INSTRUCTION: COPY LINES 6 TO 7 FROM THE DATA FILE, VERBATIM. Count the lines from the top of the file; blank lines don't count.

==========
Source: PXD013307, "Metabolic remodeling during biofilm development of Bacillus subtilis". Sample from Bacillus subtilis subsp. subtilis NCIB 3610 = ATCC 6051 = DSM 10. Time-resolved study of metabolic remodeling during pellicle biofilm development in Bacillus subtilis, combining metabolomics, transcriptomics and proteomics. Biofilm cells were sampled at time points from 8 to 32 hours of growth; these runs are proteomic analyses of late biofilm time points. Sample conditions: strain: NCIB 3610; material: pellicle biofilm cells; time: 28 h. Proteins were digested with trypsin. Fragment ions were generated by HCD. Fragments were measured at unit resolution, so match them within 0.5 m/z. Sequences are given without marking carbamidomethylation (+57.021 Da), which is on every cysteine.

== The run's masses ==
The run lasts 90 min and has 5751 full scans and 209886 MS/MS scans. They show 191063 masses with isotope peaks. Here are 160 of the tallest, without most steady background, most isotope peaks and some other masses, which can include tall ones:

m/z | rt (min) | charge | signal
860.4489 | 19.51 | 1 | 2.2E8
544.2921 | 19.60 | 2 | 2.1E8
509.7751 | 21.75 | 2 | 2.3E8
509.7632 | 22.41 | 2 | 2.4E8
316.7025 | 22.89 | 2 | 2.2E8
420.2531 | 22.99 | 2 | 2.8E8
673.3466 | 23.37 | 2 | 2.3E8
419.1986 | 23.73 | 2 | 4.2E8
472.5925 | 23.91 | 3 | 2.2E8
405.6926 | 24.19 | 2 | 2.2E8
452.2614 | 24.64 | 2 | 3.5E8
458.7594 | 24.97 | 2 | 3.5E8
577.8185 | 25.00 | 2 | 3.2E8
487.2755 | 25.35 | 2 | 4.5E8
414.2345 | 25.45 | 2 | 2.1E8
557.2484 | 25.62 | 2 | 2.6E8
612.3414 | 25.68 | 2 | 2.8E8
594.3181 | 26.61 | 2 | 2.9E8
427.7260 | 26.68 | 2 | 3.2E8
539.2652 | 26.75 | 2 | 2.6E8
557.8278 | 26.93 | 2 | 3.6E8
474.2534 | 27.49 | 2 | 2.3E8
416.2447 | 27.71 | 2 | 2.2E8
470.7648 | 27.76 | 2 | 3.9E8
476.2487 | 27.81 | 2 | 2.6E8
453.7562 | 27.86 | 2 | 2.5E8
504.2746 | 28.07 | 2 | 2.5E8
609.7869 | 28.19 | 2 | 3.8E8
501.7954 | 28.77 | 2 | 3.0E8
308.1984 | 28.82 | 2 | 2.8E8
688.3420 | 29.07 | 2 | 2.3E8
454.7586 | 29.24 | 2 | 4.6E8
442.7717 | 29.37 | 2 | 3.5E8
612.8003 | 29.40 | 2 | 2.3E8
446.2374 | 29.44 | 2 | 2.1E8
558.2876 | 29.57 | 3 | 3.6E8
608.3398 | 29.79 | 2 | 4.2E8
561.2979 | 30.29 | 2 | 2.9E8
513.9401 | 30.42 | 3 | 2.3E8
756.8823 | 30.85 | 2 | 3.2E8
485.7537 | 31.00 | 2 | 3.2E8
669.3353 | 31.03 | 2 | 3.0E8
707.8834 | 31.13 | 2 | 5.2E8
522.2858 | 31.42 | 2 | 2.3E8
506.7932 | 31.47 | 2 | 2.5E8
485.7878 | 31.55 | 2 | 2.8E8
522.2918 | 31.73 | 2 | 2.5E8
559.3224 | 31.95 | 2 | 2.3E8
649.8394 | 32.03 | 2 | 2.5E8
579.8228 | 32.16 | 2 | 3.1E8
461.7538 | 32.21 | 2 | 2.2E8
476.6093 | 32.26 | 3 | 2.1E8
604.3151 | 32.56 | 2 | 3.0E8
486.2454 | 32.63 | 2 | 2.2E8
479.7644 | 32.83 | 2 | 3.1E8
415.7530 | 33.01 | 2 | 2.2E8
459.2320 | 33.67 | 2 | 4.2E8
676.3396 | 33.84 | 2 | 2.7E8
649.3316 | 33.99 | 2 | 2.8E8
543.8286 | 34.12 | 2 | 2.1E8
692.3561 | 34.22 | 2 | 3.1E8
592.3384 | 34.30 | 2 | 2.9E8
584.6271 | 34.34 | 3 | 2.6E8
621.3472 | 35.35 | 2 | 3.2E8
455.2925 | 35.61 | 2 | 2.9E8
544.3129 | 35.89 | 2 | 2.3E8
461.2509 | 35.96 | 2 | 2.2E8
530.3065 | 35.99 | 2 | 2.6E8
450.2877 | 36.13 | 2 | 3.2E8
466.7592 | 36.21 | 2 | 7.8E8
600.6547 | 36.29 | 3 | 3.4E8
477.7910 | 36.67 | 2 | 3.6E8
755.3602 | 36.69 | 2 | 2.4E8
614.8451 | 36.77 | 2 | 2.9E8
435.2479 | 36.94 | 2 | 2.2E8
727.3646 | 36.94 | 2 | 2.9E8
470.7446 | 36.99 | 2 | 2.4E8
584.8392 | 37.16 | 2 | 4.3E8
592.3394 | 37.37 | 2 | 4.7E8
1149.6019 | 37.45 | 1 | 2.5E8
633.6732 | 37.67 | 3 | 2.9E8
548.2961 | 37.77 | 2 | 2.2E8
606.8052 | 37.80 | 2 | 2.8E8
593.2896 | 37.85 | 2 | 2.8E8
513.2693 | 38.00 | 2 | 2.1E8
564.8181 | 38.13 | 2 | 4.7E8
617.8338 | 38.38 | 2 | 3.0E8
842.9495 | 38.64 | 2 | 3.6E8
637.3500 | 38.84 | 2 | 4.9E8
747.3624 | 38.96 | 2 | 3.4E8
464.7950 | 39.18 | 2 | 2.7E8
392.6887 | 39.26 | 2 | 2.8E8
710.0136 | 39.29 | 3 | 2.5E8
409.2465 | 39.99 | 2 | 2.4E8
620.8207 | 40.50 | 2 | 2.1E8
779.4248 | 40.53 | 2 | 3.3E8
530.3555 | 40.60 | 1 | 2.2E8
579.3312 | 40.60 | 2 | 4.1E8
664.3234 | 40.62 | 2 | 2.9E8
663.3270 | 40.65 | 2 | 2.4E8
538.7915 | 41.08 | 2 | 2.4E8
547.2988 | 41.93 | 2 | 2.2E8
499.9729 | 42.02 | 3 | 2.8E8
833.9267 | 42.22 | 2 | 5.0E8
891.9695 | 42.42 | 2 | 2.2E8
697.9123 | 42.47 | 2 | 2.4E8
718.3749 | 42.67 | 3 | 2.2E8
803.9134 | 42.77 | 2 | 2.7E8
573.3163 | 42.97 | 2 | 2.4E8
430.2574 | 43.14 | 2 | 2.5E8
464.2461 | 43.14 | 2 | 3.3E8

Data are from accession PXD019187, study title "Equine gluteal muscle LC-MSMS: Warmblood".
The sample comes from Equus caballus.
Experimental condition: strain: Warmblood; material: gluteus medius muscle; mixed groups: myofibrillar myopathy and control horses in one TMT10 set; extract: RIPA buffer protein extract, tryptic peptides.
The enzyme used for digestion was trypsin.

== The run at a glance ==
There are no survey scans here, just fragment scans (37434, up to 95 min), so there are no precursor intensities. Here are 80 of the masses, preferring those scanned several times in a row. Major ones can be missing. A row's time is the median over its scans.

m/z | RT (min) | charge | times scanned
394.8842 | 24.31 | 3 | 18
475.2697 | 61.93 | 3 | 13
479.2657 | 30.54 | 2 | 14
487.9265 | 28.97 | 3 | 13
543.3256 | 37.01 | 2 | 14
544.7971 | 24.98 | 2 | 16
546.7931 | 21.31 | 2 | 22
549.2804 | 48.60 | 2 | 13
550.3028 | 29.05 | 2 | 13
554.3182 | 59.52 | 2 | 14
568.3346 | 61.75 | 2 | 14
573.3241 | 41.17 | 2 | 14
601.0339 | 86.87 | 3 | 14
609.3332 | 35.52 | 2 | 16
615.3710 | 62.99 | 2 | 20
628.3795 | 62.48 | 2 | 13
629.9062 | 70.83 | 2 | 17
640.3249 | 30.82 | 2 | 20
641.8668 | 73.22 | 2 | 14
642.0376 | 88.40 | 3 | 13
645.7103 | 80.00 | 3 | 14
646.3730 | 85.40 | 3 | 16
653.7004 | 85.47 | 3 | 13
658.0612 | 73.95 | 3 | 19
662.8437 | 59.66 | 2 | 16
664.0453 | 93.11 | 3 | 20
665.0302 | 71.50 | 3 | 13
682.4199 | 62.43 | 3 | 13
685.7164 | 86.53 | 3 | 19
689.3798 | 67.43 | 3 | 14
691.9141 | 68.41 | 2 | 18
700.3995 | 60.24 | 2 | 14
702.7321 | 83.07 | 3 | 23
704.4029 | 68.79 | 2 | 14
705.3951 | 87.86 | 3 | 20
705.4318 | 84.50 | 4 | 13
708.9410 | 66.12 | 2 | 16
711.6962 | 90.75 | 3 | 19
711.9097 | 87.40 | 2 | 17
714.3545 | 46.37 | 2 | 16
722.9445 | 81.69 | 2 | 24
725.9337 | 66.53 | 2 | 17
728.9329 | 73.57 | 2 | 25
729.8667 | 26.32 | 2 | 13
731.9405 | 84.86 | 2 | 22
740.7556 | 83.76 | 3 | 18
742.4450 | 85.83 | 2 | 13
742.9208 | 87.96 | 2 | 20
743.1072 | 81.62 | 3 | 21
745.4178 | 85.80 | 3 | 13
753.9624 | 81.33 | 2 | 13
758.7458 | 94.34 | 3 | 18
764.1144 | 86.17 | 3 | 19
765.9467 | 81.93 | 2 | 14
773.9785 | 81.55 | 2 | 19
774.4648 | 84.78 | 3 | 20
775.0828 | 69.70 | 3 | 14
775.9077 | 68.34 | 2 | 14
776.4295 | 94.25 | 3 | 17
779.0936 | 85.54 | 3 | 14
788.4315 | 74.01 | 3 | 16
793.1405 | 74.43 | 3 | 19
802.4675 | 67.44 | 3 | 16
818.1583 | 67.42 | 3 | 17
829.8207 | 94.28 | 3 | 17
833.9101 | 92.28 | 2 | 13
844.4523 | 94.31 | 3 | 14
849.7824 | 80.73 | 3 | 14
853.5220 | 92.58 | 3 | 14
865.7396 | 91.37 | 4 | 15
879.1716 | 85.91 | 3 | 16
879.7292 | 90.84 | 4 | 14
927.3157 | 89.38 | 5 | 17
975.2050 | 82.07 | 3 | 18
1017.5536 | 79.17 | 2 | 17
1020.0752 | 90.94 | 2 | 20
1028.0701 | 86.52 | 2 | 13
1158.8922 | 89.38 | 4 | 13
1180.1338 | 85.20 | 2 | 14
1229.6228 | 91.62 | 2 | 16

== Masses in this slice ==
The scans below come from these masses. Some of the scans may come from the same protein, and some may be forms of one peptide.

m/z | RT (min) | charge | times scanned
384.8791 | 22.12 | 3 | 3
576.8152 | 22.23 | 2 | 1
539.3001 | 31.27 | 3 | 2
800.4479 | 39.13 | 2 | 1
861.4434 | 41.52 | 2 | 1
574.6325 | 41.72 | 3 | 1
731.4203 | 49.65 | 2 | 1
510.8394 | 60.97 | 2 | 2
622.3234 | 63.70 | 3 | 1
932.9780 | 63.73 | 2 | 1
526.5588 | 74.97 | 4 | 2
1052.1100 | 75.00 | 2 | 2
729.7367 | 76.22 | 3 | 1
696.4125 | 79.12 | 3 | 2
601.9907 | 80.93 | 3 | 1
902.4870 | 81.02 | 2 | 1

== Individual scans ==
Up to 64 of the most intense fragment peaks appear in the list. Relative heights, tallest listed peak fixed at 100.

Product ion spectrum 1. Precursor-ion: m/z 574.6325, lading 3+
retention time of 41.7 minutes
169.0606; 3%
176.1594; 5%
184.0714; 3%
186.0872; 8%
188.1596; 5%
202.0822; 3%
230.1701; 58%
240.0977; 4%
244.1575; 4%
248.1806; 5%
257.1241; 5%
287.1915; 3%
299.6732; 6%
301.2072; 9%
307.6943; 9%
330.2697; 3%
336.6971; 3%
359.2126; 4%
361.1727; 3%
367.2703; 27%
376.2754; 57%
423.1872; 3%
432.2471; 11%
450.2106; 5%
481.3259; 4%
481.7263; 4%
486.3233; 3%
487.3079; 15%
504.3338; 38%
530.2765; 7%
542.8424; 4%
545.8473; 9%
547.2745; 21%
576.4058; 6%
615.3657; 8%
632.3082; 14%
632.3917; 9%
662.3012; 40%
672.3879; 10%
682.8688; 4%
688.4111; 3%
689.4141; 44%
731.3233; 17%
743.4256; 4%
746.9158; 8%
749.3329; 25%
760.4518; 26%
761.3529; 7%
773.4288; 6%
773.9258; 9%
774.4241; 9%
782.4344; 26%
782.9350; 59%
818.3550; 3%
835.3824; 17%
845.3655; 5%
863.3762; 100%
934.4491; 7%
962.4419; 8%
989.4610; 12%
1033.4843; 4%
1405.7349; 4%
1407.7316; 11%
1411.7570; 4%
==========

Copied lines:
544.2921 | 19.60 | 2 | 2.1E8
509.7751 | 21.75 | 2 | 2.3E8